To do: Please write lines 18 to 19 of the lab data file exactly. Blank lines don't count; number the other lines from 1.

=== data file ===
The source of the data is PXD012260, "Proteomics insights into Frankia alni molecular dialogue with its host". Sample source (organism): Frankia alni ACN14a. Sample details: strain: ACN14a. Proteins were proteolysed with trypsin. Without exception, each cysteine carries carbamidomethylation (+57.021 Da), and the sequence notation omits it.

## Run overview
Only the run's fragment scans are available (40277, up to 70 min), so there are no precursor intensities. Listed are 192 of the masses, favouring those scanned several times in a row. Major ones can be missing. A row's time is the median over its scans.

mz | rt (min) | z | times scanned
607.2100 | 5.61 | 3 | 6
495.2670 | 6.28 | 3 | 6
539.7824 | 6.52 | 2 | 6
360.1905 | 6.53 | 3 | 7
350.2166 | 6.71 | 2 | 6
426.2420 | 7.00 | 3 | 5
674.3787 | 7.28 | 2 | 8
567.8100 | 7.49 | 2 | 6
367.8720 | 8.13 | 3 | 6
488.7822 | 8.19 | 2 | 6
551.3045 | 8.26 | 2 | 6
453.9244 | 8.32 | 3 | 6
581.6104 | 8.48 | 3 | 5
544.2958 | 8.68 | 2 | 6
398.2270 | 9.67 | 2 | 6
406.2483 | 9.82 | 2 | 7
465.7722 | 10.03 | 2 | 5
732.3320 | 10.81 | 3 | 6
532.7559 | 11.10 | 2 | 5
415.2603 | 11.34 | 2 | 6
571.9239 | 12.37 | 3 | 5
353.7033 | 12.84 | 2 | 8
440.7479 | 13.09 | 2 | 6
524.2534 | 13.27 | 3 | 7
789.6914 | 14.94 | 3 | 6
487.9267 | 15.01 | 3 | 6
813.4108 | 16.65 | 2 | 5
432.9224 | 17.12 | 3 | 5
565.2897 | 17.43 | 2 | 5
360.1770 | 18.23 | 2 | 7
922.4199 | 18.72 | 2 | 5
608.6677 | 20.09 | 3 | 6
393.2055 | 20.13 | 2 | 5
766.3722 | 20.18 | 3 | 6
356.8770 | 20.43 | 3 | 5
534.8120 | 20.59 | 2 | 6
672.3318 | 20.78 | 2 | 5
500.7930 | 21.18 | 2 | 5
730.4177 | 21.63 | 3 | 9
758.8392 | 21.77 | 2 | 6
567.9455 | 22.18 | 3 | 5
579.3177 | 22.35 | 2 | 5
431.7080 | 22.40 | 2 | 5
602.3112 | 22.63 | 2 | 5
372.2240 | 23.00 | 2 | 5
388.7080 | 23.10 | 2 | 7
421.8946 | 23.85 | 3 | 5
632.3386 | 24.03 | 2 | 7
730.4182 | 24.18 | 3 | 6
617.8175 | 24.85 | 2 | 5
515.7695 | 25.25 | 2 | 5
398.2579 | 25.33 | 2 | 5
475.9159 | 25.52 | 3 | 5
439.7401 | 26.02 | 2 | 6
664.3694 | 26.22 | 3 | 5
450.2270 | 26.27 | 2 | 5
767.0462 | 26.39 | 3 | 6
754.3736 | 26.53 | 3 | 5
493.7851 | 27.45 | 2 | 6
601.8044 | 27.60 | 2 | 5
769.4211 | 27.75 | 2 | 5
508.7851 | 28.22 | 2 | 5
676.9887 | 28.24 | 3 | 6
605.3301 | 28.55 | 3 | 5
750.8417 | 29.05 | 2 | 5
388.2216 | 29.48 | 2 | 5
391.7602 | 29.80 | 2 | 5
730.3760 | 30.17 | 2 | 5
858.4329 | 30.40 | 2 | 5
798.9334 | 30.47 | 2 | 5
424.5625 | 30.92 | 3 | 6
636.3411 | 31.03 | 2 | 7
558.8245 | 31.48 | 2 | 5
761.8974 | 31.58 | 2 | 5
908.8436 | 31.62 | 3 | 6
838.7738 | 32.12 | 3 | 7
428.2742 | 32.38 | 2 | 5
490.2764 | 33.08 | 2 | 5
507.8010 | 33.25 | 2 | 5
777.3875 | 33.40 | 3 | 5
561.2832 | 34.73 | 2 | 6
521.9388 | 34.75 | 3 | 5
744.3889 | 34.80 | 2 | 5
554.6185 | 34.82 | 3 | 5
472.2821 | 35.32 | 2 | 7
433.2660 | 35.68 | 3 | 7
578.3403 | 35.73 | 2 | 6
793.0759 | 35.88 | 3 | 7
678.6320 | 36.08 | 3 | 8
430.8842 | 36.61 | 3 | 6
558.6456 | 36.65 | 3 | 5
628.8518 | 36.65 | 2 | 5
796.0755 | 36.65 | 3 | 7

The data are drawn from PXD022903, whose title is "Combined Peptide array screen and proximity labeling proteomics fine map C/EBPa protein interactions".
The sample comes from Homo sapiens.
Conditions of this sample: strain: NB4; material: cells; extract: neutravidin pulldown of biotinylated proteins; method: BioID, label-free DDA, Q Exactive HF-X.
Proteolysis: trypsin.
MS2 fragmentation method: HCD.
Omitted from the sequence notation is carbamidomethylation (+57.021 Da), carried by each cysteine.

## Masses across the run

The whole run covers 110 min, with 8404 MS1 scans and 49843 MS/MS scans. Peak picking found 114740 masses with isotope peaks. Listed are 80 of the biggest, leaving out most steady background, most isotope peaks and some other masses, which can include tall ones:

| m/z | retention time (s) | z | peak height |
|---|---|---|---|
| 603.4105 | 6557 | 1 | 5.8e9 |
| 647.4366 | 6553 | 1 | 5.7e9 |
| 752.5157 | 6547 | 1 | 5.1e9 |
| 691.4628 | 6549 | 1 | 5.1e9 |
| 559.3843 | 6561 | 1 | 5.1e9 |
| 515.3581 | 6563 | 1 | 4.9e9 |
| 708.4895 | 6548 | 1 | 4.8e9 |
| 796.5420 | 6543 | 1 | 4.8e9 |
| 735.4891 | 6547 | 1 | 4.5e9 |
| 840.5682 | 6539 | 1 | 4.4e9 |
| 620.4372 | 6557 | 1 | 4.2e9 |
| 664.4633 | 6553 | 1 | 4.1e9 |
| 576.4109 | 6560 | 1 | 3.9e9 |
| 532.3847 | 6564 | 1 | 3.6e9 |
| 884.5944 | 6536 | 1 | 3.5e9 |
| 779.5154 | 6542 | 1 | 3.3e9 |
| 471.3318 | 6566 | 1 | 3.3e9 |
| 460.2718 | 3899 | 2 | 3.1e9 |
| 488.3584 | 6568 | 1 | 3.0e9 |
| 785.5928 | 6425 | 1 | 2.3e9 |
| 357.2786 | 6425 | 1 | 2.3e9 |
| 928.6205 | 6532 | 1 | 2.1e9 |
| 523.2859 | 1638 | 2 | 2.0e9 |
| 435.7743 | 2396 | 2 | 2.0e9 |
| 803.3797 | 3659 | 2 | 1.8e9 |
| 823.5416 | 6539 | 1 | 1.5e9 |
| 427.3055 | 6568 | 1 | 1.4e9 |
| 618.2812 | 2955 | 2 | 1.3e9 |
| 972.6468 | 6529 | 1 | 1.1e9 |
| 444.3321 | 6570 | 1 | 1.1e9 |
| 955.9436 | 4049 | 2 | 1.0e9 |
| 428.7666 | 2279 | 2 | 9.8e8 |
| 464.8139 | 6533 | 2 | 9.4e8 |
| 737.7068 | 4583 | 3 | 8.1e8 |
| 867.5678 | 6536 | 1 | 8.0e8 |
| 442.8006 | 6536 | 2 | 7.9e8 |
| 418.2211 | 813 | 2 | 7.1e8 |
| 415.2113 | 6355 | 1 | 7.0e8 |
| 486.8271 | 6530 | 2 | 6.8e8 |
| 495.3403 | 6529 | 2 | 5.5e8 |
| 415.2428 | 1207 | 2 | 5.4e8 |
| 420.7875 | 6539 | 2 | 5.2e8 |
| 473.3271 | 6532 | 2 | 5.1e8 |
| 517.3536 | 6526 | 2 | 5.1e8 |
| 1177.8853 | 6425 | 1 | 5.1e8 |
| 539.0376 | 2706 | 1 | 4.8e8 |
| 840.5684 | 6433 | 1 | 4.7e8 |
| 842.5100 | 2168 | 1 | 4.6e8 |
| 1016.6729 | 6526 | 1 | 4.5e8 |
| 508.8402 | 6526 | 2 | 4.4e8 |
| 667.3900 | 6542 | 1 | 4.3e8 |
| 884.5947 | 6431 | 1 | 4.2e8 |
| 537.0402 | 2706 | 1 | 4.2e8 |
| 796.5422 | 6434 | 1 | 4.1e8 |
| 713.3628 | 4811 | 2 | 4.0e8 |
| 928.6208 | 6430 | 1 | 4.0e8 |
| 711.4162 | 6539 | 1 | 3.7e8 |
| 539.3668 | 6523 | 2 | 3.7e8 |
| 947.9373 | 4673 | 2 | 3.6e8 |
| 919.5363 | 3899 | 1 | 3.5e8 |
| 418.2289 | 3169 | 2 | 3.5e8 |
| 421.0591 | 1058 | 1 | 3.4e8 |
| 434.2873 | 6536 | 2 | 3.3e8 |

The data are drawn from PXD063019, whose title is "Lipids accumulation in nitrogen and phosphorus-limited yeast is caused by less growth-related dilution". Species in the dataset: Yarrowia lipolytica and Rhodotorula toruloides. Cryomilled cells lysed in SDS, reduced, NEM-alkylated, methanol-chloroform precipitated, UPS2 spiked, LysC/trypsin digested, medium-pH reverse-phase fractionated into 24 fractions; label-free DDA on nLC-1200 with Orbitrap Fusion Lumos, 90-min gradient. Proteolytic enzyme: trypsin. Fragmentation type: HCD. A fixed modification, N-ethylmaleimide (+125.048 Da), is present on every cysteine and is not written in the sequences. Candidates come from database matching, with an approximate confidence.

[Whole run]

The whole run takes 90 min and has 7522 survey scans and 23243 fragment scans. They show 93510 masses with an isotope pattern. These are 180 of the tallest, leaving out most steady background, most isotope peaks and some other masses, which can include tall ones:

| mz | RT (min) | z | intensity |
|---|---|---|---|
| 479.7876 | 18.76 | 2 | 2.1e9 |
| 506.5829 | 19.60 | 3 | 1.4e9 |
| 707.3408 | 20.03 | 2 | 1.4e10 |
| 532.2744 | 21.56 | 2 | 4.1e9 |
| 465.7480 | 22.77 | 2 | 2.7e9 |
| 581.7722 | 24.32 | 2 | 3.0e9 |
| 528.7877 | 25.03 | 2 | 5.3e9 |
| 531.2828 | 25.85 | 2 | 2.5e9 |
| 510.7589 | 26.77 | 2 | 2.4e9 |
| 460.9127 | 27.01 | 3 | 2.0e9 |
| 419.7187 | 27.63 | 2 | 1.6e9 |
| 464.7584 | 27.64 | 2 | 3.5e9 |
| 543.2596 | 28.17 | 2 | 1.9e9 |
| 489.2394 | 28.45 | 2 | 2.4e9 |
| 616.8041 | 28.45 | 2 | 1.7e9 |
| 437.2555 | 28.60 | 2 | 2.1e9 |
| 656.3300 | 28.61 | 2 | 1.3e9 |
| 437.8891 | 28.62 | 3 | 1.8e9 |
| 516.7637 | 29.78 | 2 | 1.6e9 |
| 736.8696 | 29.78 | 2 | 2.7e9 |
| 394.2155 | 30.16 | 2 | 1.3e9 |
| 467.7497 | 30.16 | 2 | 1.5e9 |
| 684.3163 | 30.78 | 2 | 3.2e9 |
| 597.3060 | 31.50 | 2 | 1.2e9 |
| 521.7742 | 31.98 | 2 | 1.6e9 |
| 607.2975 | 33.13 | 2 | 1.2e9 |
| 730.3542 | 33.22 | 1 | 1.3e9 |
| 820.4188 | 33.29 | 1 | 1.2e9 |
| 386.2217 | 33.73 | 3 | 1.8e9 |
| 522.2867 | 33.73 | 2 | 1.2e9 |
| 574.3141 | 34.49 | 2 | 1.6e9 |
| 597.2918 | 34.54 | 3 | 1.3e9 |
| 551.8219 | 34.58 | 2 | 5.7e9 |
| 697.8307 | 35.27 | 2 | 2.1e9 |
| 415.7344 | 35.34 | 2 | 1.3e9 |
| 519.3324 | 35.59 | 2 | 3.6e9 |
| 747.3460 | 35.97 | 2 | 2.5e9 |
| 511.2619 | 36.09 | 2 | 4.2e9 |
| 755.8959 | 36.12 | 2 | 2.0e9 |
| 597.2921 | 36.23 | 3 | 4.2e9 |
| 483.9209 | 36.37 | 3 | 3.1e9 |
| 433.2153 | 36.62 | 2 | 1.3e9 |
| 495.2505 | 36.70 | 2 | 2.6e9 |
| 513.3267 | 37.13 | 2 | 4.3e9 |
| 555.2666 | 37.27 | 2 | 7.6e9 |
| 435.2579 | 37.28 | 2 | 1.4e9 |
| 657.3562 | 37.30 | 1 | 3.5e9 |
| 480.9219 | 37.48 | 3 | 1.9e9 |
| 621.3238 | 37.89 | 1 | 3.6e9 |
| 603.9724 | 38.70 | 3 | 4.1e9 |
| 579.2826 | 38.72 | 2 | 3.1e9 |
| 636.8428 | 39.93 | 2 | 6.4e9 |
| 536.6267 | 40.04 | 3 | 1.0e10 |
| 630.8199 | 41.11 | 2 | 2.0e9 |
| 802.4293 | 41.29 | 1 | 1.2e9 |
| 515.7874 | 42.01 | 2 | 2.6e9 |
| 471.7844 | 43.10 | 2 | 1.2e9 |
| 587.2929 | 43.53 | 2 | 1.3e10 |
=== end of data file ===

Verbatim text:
544.2958 | 8.68 | 2 | 6
398.2270 | 9.67 | 2 | 6